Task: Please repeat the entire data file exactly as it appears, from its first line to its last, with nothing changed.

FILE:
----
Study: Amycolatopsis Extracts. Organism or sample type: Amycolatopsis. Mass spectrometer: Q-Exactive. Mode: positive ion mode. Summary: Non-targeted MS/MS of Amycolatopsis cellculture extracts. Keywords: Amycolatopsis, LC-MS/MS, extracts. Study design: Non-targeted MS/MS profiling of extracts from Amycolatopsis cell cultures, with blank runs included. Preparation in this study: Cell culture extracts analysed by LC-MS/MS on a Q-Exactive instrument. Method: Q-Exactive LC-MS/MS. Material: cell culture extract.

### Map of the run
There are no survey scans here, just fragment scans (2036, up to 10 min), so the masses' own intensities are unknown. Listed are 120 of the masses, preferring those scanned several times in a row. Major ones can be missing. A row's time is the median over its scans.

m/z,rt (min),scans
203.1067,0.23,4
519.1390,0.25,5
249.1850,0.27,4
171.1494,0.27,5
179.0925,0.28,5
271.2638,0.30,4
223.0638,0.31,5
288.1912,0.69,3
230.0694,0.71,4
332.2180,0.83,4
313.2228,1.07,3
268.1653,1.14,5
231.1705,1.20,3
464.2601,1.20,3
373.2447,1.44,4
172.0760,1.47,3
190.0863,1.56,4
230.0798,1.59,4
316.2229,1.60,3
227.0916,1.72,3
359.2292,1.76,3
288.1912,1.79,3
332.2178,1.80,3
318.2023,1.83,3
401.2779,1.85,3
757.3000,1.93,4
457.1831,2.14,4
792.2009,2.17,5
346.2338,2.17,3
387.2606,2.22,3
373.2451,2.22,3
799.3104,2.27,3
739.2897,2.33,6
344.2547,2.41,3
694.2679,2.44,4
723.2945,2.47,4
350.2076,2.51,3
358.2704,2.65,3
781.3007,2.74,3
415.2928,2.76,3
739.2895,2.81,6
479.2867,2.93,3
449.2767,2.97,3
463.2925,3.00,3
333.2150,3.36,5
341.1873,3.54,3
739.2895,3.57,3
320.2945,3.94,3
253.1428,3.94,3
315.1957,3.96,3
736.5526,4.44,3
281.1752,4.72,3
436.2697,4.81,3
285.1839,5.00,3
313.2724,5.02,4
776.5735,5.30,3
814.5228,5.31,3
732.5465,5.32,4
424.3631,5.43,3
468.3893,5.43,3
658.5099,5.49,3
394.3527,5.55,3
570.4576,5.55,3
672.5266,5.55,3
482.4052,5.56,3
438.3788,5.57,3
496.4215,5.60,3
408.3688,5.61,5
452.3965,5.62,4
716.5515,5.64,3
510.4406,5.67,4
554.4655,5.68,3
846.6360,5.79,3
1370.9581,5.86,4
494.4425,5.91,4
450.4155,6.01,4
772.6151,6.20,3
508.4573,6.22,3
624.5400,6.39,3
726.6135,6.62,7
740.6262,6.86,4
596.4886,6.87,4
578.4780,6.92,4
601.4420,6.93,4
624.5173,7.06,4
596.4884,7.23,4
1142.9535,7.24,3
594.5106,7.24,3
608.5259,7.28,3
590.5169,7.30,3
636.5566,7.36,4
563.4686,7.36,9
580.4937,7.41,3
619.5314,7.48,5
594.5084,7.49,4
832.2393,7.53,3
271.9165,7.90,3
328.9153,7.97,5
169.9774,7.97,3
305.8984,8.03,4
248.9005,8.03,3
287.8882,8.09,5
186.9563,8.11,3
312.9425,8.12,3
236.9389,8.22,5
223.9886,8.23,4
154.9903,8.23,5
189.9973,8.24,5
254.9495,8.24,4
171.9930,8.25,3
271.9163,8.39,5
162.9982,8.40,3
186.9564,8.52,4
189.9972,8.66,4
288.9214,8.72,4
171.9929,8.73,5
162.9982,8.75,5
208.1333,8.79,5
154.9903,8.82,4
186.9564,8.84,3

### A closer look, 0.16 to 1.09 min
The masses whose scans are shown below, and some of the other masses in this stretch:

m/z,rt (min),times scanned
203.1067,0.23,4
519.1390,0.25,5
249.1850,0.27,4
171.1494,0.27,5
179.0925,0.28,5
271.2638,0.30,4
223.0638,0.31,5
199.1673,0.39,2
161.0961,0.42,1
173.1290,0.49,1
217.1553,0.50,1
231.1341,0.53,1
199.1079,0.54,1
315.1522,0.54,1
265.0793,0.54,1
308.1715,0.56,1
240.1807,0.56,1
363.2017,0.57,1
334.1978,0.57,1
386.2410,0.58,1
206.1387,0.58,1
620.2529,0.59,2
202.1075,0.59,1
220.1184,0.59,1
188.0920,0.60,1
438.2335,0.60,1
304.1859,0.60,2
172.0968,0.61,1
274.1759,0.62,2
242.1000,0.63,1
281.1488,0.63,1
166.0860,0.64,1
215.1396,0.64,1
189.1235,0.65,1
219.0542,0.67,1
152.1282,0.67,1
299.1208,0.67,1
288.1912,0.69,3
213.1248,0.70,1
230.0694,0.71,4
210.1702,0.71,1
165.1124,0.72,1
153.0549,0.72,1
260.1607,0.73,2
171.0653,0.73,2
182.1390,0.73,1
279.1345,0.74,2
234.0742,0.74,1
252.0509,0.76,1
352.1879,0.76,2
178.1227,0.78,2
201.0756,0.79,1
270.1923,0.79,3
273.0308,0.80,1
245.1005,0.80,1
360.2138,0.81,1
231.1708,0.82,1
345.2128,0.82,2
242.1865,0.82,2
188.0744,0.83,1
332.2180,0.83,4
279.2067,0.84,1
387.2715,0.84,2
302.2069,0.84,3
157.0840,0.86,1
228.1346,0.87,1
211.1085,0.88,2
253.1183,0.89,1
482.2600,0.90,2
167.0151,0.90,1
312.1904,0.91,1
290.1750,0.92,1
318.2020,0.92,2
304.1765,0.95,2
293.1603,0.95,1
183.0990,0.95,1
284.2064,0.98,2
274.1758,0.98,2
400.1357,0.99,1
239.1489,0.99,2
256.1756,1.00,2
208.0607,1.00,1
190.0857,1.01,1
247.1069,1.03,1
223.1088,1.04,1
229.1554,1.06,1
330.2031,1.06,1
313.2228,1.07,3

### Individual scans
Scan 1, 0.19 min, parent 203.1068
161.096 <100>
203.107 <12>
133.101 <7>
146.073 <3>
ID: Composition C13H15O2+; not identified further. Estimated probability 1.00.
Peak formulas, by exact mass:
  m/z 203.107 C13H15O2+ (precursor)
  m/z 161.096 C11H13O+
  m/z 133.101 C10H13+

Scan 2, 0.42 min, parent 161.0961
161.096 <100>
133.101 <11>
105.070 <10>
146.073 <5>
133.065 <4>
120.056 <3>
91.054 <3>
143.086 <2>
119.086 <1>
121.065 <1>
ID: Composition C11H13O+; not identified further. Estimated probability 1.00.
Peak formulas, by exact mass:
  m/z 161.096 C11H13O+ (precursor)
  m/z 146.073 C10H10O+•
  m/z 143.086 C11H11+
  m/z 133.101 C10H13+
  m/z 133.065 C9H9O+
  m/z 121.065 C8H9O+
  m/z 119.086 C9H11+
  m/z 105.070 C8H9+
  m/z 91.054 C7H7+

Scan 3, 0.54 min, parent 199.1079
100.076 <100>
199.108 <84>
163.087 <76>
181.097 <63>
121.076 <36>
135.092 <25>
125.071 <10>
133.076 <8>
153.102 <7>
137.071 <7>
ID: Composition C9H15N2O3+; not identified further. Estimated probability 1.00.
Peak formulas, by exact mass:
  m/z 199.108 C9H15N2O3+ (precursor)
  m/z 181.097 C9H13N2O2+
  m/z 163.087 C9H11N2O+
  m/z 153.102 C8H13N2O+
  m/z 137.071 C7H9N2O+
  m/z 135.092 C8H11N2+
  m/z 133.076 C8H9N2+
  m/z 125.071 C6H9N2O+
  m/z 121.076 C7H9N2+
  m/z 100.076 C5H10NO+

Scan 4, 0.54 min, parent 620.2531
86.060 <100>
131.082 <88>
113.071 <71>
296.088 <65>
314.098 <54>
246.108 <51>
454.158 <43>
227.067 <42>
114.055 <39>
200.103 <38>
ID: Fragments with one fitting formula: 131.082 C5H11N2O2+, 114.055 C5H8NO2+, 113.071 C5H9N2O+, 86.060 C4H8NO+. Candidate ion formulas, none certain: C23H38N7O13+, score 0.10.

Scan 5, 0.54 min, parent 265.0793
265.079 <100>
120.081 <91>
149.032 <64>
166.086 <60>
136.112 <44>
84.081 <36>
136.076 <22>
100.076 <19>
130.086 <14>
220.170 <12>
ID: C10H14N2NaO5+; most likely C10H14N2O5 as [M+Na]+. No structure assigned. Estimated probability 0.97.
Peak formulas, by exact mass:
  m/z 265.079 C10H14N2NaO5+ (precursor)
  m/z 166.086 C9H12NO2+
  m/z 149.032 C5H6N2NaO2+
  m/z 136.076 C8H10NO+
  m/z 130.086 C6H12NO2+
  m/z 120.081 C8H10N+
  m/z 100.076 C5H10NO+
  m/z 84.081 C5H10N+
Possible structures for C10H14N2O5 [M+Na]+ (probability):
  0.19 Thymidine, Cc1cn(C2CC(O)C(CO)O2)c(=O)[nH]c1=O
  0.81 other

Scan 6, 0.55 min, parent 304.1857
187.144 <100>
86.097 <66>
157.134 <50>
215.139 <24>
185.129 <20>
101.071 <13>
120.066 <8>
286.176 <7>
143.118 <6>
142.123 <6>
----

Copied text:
Study: Amycolatopsis Extracts. Organism or sample type: Amycolatopsis. Mass spectrometer: Q-Exactive. Mode: positive ion mode. Summary: Non-targeted MS/MS of Amycolatopsis cellculture extracts. Keywords: Amycolatopsis, LC-MS/MS, extracts. Study design: Non-targeted MS/MS profiling of extracts from Amycolatopsis cell cultures, with blank runs included. Preparation in this study: Cell culture extracts analysed by LC-MS/MS on a Q-Exactive instrument. Method: Q-Exactive LC-MS/MS. Material: cell culture extract.

### Map of the run
There are no survey scans here, just fragment scans (2036, up to 10 min), so the masses' own intensities are unknown. Listed are 120 of the masses, preferring those scanned several times in a row. Major ones can be missing. A row's time is the median over its scans.

m/z,rt (min),scans
203.1067,0.23,4
519.1390,0.25,5
249.1850,0.27,4
171.1494,0.27,5
179.0925,0.28,5
271.2638,0.30,4
223.0638,0.31,5
288.1912,0.69,3
230.0694,0.71,4
332.2180,0.83,4
313.2228,1.07,3
268.1653,1.14,5
231.1705,1.20,3
464.2601,1.20,3
373.2447,1.44,4
172.0760,1.47,3
190.0863,1.56,4
230.0798,1.59,4
316.2229,1.60,3
227.0916,1.72,3
359.2292,1.76,3
288.1912,1.79,3
332.2178,1.80,3
318.2023,1.83,3
401.2779,1.85,3
757.3000,1.93,4
457.1831,2.14,4
792.2009,2.17,5
346.2338,2.17,3
387.2606,2.22,3
373.2451,2.22,3
799.3104,2.27,3
739.2897,2.33,6
344.2547,2.41,3
694.2679,2.44,4
723.2945,2.47,4
350.2076,2.51,3
358.2704,2.65,3
781.3007,2.74,3
415.2928,2.76,3
739.2895,2.81,6
479.2867,2.93,3
449.2767,2.97,3
463.2925,3.00,3
333.2150,3.36,5
341.1873,3.54,3
739.2895,3.57,3
320.2945,3.94,3
253.1428,3.94,3
315.1957,3.96,3
736.5526,4.44,3
281.1752,4.72,3
436.2697,4.81,3
285.1839,5.00,3
313.2724,5.02,4
776.5735,5.30,3
814.5228,5.31,3
732.5465,5.32,4
424.3631,5.43,3
468.3893,5.43,3
658.5099,5.49,3
394.3527,5.55,3
570.4576,5.55,3
672.5266,5.55,3
482.4052,5.56,3
438.3788,5.57,3
496.4215,5.60,3
408.3688,5.61,5
452.3965,5.62,4
716.5515,5.64,3
510.4406,5.67,4
554.4655,5.68,3
846.6360,5.79,3
1370.9581,5.86,4
494.4425,5.91,4
450.4155,6.01,4
772.6151,6.20,3
508.4573,6.22,3
624.5400,6.39,3
726.6135,6.62,7
740.6262,6.86,4
596.4886,6.87,4
578.4780,6.92,4
601.4420,6.93,4
624.5173,7.06,4
596.4884,7.23,4
1142.9535,7.24,3
594.5106,7.24,3
608.5259,7.28,3
590.5169,7.30,3
636.5566,7.36,4
563.4686,7.36,9
580.4937,7.41,3
619.5314,7.48,5
594.5084,7.49,4
832.2393,7.53,3
271.9165,7.90,3
328.9153,7.97,5
169.9774,7.97,3
305.8984,8.03,4
248.9005,8.03,3
287.8882,8.09,5
186.9563,8.11,3
312.9425,8.12,3
236.9389,8.22,5
223.9886,8.23,4
154.9903,8.23,5
189.9973,8.24,5
254.9495,8.24,4
171.9930,8.25,3
271.9163,8.39,5
162.9982,8.40,3
186.9564,8.52,4
189.9972,8.66,4
288.9214,8.72,4
171.9929,8.73,5
162.9982,8.75,5
208.1333,8.79,5
154.9903,8.82,4
186.9564,8.84,3

### A closer look, 0.16 to 1.09 min
The masses whose scans are shown below, and some of the other masses in this stretch:

m/z,rt (min),times scanned
203.1067,0.23,4
519.1390,0.25,5
249.1850,0.27,4
171.1494,0.27,5
179.0925,0.28,5
271.2638,0.30,4
223.0638,0.31,5
199.1673,0.39,2
161.0961,0.42,1
173.1290,0.49,1
217.1553,0.50,1
231.1341,0.53,1
199.1079,0.54,1
315.1522,0.54,1
265.0793,0.54,1
308.1715,0.56,1
240.1807,0.56,1
363.2017,0.57,1
334.1978,0.57,1
386.2410,0.58,1
206.1387,0.58,1
620.2529,0.59,2
202.1075,0.59,1
220.1184,0.59,1
188.0920,0.60,1
438.2335,0.60,1
304.1859,0.60,2
172.0968,0.61,1
274.1759,0.62,2
242.1000,0.63,1
281.1488,0.63,1
166.0860,0.64,1
215.1396,0.64,1
189.1235,0.65,1
219.0542,0.67,1
152.1282,0.67,1
299.1208,0.67,1
288.1912,0.69,3
213.1248,0.70,1
230.0694,0.71,4
210.1702,0.71,1
165.1124,0.72,1
153.0549,0.72,1
260.1607,0.73,2
171.0653,0.73,2
182.1390,0.73,1
279.1345,0.74,2
234.0742,0.74,1
252.0509,0.76,1
352.1879,0.76,2
178.1227,0.78,2
201.0756,0.79,1
270.1923,0.79,3
273.0308,0.80,1
245.1005,0.80,1
360.2138,0.81,1
231.1708,0.82,1
345.2128,0.82,2
242.1865,0.82,2
188.0744,0.83,1
332.2180,0.83,4
279.2067,0.84,1
387.2715,0.84,2
302.2069,0.84,3
157.0840,0.86,1
228.1346,0.87,1
211.1085,0.88,2
253.1183,0.89,1
482.2600,0.90,2
167.0151,0.90,1
312.1904,0.91,1
290.1750,0.92,1
318.2020,0.92,2
304.1765,0.95,2
293.1603,0.95,1
183.0990,0.95,1
284.2064,0.98,2
274.1758,0.98,2
400.1357,0.99,1
239.1489,0.99,2
256.1756,1.00,2
208.0607,1.00,1
190.0857,1.01,1
247.1069,1.03,1
223.1088,1.04,1
229.1554,1.06,1
330.2031,1.06,1
313.2228,1.07,3

### Individual scans
Scan 1, 0.19 min, parent 203.1068
161.096 <100>
203.107 <12>
133.101 <7>
146.073 <3>
ID: Composition C13H15O2+; not identified further. Estimated probability 1.00.
Peak formulas, by exact mass:
  m/z 203.107 C13H15O2+ (precursor)
  m/z 161.096 C11H13O+
  m/z 133.101 C10H13+

Scan 2, 0.42 min, parent 161.0961
161.096 <100>
133.101 <11>
105.070 <10>
146.073 <5>
133.065 <4>
120.056 <3>
91.054 <3>
143.086 <2>
119.086 <1>
121.065 <1>
ID: Composition C11H13O+; not identified further. Estimated probability 1.00.
Peak formulas, by exact mass:
  m/z 161.096 C11H13O+ (precursor)
  m/z 146.073 C10H10O+•
  m/z 143.086 C11H11+
  m/z 133.101 C10H13+
  m/z 133.065 C9H9O+
  m/z 121.065 C8H9O+
  m/z 119.086 C9H11+
  m/z 105.070 C8H9+
  m/z 91.054 C7H7+

Scan 3, 0.54 min, parent 199.1079
100.076 <100>
199.108 <84>
163.087 <76>
181.097 <63>
121.076 <36>
135.092 <25>
125.071 <10>
133.076 <8>
153.102 <7>
137.071 <7>
ID: Composition C9H15N2O3+; not identified further. Estimated probability 1.00.
Peak formulas, by exact mass:
  m/z 199.108 C9H15N2O3+ (precursor)
  m/z 181.097 C9H13N2O2+
  m/z 163.087 C9H11N2O+
  m/z 153.102 C8H13N2O+
  m/z 137.071 C7H9N2O+
  m/z 135.092 C8H11N2+
  m/z 133.076 C8H9N2+
  m/z 125.071 C6H9N2O+
  m/z 121.076 C7H9N2+
  m/z 100.076 C5H10NO+

Scan 4, 0.54 min, parent 620.2531
86.060 <100>
131.082 <88>
113.071 <71>
296.088 <65>
314.098 <54>
246.108 <51>
454.158 <43>
227.067 <42>
114.055 <39>
200.103 <38>
ID: Fragments with one fitting formula: 131.082 C5H11N2O2+, 114.055 C5H8NO2+, 113.071 C5H9N2O+, 86.060 C4H8NO+. Candidate ion formulas, none certain: C23H38N7O13+, score 0.10.

Scan 5, 0.54 min, parent 265.0793
265.079 <100>
120.081 <91>
149.032 <64>
166.086 <60>
136.112 <44>
84.081 <36>
136.076 <22>
100.076 <19>
130.086 <14>
220.170 <12>
ID: C10H14N2NaO5+; most likely C10H14N2O5 as [M+Na]+. No structure assigned. Estimated probability 0.97.
Peak formulas, by exact mass:
  m/z 265.079 C10H14N2NaO5+ (precursor)
  m/z 166.086 C9H12NO2+
  m/z 149.032 C5H6N2NaO2+
  m/z 136.076 C8H10NO+
  m/z 130.086 C6H12NO2+
  m/z 120.081 C8H10N+
  m/z 100.076 C5H10NO+
  m/z 84.081 C5H10N+
Possible structures for C10H14N2O5 [M+Na]+ (probability):
  0.19 Thymidine, Cc1cn(C2CC(O)C(CO)O2)c(=O)[nH]c1=O
  0.81 other

Scan 6, 0.55 min, parent 304.1857
187.144 <100>
86.097 <66>
157.134 <50>
215.139 <24>
185.129 <20>
101.071 <13>
120.066 <8>
286.176 <7>
143.118 <6>
142.123 <6>